The RAV is equipped with responsive steering and brakes, a precise shifter, and a suspension/tire combo that grips like few SUVs I've ever driven. Interior materials are top quality, though I'd like the top of the door panel, where I'm apt to rest an elbow, to be rendered in a softer material. Ditto the center console storage lid, which also needs to be taller for comfort.

RAV could also use longer bottom cushions for the front seats, along with more seat track travel, to optimize comfort. Reclining rear seats will handle 6-footers with no problem, and can be removed altogether for maximum cargo-carrying capacity.

Good looking and fun to drive, RAV4 isn't the biggest small SUV, or the most capable off-road, but it makes great sense as an inexpensive and durable urban runabout and commuter — which is just what most people need most of the time.

Consumer Commentary

2001 Toyota RAV4

"On Nov 5th, I purchased a 2001 RAV4 L and couldn't be happier. I also own a 1998 RAV4 L, and the improvements are many. Twenty-one more horsepower (up to 148), improved ride and handling, great new looks. I looked at the Ford Escape. It was nice but very boring looking. More important, it [has] already had four, yes four, recalls. All of them are serious ones, too." - anthony921,"Redesigned 2001 CR-V and RAV4 Info?", #200 of 253, Nov. 13, 2000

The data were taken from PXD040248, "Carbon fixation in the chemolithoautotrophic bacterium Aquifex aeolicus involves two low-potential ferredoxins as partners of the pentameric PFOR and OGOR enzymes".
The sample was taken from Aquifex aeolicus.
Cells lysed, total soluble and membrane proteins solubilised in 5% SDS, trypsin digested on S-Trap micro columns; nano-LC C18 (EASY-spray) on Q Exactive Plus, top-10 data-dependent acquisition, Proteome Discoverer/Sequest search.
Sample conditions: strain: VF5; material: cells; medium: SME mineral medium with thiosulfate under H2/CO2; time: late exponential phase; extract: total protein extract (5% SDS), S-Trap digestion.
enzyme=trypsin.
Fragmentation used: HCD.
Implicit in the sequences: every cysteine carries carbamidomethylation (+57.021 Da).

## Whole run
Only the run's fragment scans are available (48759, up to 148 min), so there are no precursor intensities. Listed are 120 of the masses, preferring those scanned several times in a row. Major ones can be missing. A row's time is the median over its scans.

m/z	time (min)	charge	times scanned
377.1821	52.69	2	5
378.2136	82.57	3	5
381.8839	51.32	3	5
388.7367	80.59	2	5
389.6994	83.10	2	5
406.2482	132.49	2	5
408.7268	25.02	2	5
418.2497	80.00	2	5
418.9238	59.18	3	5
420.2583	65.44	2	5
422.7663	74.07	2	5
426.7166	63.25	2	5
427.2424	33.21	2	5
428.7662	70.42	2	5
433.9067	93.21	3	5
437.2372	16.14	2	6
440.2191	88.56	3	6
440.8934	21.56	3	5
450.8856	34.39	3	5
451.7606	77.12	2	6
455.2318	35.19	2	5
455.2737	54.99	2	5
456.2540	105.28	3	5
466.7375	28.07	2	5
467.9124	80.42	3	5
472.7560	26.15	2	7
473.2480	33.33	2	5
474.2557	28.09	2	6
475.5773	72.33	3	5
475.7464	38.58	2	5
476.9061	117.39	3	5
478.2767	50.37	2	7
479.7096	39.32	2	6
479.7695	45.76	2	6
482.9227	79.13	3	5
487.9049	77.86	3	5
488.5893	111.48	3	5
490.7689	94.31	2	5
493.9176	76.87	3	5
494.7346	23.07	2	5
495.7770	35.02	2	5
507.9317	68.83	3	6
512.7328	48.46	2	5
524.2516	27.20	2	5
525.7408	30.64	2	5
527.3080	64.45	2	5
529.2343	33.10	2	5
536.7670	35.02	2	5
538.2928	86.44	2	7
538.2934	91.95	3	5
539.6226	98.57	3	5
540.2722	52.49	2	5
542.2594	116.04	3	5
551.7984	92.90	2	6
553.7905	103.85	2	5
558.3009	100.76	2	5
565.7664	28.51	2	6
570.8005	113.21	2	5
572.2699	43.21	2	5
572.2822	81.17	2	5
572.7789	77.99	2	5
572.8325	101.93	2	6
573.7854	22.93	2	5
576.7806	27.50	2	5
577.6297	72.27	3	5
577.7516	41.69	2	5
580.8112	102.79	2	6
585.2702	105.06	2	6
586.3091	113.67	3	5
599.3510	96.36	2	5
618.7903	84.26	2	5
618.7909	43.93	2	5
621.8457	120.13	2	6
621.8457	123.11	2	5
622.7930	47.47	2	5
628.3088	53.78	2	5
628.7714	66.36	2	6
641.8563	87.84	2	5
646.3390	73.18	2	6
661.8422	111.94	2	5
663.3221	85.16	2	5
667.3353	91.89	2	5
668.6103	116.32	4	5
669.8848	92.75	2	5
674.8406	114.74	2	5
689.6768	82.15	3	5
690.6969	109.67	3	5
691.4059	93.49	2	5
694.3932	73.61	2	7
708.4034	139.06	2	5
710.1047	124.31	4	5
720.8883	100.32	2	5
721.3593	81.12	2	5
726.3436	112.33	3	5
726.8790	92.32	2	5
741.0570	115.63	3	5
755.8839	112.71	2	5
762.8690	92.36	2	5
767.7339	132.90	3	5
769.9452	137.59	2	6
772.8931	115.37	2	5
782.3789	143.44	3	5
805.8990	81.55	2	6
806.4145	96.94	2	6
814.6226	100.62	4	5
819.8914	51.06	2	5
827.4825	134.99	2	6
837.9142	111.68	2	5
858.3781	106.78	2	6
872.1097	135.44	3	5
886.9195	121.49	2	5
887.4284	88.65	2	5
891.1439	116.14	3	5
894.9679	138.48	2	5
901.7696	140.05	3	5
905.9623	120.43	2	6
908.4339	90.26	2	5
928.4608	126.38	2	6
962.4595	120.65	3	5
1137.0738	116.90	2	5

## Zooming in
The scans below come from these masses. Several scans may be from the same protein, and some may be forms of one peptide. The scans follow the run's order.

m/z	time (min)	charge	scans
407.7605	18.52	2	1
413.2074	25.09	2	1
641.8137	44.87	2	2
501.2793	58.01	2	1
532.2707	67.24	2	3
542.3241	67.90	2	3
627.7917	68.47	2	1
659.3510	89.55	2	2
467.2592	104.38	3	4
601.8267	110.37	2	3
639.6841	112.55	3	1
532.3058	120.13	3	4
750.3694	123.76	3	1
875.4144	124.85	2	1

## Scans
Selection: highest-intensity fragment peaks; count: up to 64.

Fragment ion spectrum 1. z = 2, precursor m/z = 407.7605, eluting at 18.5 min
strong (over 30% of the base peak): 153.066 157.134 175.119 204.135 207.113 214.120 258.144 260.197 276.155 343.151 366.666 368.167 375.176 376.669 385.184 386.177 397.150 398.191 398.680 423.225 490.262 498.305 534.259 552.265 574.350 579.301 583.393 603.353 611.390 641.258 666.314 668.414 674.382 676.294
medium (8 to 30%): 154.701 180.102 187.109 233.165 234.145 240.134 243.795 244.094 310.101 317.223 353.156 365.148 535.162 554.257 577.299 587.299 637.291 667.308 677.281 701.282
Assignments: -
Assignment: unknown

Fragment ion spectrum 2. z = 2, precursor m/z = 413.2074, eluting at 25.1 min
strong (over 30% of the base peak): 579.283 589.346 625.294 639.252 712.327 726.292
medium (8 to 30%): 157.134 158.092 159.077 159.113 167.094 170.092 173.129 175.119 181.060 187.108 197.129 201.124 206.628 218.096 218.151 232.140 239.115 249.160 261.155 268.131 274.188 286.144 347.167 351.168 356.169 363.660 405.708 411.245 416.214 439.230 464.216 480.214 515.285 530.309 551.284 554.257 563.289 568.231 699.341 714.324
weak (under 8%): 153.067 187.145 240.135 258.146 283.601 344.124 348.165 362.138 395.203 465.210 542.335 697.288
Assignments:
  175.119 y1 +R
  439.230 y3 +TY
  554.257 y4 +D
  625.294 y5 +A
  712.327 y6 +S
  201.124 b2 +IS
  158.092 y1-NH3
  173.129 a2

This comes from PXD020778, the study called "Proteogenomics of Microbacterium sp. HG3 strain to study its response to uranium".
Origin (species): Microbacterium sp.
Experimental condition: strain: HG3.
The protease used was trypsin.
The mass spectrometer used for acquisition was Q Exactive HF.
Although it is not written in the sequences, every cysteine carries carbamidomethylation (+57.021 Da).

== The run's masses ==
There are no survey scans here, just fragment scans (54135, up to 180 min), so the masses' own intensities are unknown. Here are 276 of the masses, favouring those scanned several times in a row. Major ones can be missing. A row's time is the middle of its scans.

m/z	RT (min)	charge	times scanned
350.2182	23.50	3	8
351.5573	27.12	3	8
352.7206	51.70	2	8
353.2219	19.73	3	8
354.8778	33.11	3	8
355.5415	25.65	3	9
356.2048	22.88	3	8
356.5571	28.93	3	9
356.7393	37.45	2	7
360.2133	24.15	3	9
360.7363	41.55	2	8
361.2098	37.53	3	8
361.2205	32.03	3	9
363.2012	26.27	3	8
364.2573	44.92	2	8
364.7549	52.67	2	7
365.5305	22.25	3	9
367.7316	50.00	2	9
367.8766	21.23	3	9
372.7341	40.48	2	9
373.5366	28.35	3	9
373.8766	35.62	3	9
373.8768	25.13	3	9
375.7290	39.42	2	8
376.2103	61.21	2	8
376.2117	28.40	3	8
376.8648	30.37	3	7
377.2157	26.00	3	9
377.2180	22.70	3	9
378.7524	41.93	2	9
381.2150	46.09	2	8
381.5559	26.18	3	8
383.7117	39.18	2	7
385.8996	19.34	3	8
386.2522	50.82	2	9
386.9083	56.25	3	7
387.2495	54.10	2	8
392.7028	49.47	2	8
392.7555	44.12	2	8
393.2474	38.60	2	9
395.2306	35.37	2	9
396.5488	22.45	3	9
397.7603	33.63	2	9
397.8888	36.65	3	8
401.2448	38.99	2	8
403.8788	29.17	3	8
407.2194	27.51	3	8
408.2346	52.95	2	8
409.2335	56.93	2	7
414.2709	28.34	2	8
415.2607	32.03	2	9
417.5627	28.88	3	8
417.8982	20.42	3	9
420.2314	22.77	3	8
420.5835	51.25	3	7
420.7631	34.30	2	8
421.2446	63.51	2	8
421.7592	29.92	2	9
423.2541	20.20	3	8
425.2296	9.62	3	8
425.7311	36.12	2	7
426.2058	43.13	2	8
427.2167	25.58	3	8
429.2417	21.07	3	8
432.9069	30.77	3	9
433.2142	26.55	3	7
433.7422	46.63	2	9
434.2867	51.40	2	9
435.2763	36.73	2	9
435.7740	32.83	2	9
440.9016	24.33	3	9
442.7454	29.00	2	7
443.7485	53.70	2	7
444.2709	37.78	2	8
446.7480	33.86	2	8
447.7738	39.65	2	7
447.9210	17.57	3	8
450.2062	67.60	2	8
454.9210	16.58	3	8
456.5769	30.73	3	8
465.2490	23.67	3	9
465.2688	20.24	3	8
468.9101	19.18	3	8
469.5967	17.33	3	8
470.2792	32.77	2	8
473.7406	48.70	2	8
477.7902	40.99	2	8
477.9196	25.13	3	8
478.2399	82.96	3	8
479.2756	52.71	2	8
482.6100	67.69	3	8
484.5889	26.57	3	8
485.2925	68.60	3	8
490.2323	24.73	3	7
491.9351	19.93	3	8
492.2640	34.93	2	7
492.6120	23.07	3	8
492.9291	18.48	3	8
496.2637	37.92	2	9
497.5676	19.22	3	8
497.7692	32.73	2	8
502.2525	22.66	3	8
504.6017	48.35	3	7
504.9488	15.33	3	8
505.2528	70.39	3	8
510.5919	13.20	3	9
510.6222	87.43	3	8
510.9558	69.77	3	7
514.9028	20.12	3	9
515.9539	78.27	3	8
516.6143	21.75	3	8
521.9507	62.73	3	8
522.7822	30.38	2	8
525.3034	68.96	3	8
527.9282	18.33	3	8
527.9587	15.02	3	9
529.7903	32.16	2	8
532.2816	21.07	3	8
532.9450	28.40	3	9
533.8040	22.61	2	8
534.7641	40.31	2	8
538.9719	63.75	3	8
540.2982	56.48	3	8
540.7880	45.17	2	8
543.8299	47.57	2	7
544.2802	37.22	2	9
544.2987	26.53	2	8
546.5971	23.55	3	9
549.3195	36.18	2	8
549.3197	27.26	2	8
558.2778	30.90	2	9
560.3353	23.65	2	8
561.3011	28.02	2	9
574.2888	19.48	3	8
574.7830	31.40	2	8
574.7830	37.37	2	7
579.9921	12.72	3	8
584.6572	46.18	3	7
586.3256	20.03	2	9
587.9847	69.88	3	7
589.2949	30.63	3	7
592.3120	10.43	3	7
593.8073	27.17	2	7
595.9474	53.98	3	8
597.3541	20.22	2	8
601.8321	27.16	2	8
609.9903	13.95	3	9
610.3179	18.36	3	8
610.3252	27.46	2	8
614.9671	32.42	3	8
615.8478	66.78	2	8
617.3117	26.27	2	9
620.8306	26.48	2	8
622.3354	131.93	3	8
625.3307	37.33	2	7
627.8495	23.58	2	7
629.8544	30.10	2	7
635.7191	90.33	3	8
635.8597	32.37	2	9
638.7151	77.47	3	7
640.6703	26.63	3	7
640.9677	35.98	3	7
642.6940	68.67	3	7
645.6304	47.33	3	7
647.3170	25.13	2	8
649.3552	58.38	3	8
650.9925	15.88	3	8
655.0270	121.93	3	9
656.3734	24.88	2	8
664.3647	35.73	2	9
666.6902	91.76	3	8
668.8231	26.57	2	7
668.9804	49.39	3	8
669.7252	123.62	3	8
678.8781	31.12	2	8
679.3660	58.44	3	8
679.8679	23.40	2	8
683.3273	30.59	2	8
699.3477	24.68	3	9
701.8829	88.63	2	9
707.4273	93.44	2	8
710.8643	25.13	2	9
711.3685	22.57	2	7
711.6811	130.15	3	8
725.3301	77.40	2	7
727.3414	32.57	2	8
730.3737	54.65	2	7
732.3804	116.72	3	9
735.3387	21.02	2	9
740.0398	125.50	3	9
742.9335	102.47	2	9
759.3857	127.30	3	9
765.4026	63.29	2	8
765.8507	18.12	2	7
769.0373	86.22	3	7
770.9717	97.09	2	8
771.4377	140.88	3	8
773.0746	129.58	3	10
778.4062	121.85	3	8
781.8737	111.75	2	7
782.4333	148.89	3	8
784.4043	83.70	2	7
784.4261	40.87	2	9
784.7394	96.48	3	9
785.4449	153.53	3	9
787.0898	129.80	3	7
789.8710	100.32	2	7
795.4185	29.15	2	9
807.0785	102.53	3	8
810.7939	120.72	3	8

"At first, I was skeptical, as there wasn't much POP in the engine. It also seemed to have a little more road noise and a bumpier ride. I am very pleased with this vehicle - after about 1,700 miles the engine has adapted to our driving as per Toyota's guarantee. I can now cruise at 75 without hearing the engine and it has more pop (will never beat an inline-6). The bumpy ride was caused by overinflation of [the] tires. I found them to be at 42 lbs. in each tire. I dropped them to 32lbs and what a difference (I must credit Edmunds posts for the tip). It gets about 25-27 mpg and corners great. Parking is similar to my Chevy Cavalier, and overall response from envious buyers is growing. I have had comments from 'quirky' to 'man, this is cool.' It has adequate front and rear legroom (I am 6' 3" and weigh 225 lbs.), and I never hit my head on the roof. Best of all, it has no RECALLS!! In summary, this car quickly grows on you and is actually pretty fun to drive despite the smaller power plant. I must say it will never surpass my Jeep." - jnj521, "Redesigned 2001 CR-V and RAV4 Info?", #195 of 253, Nov. 11, 2000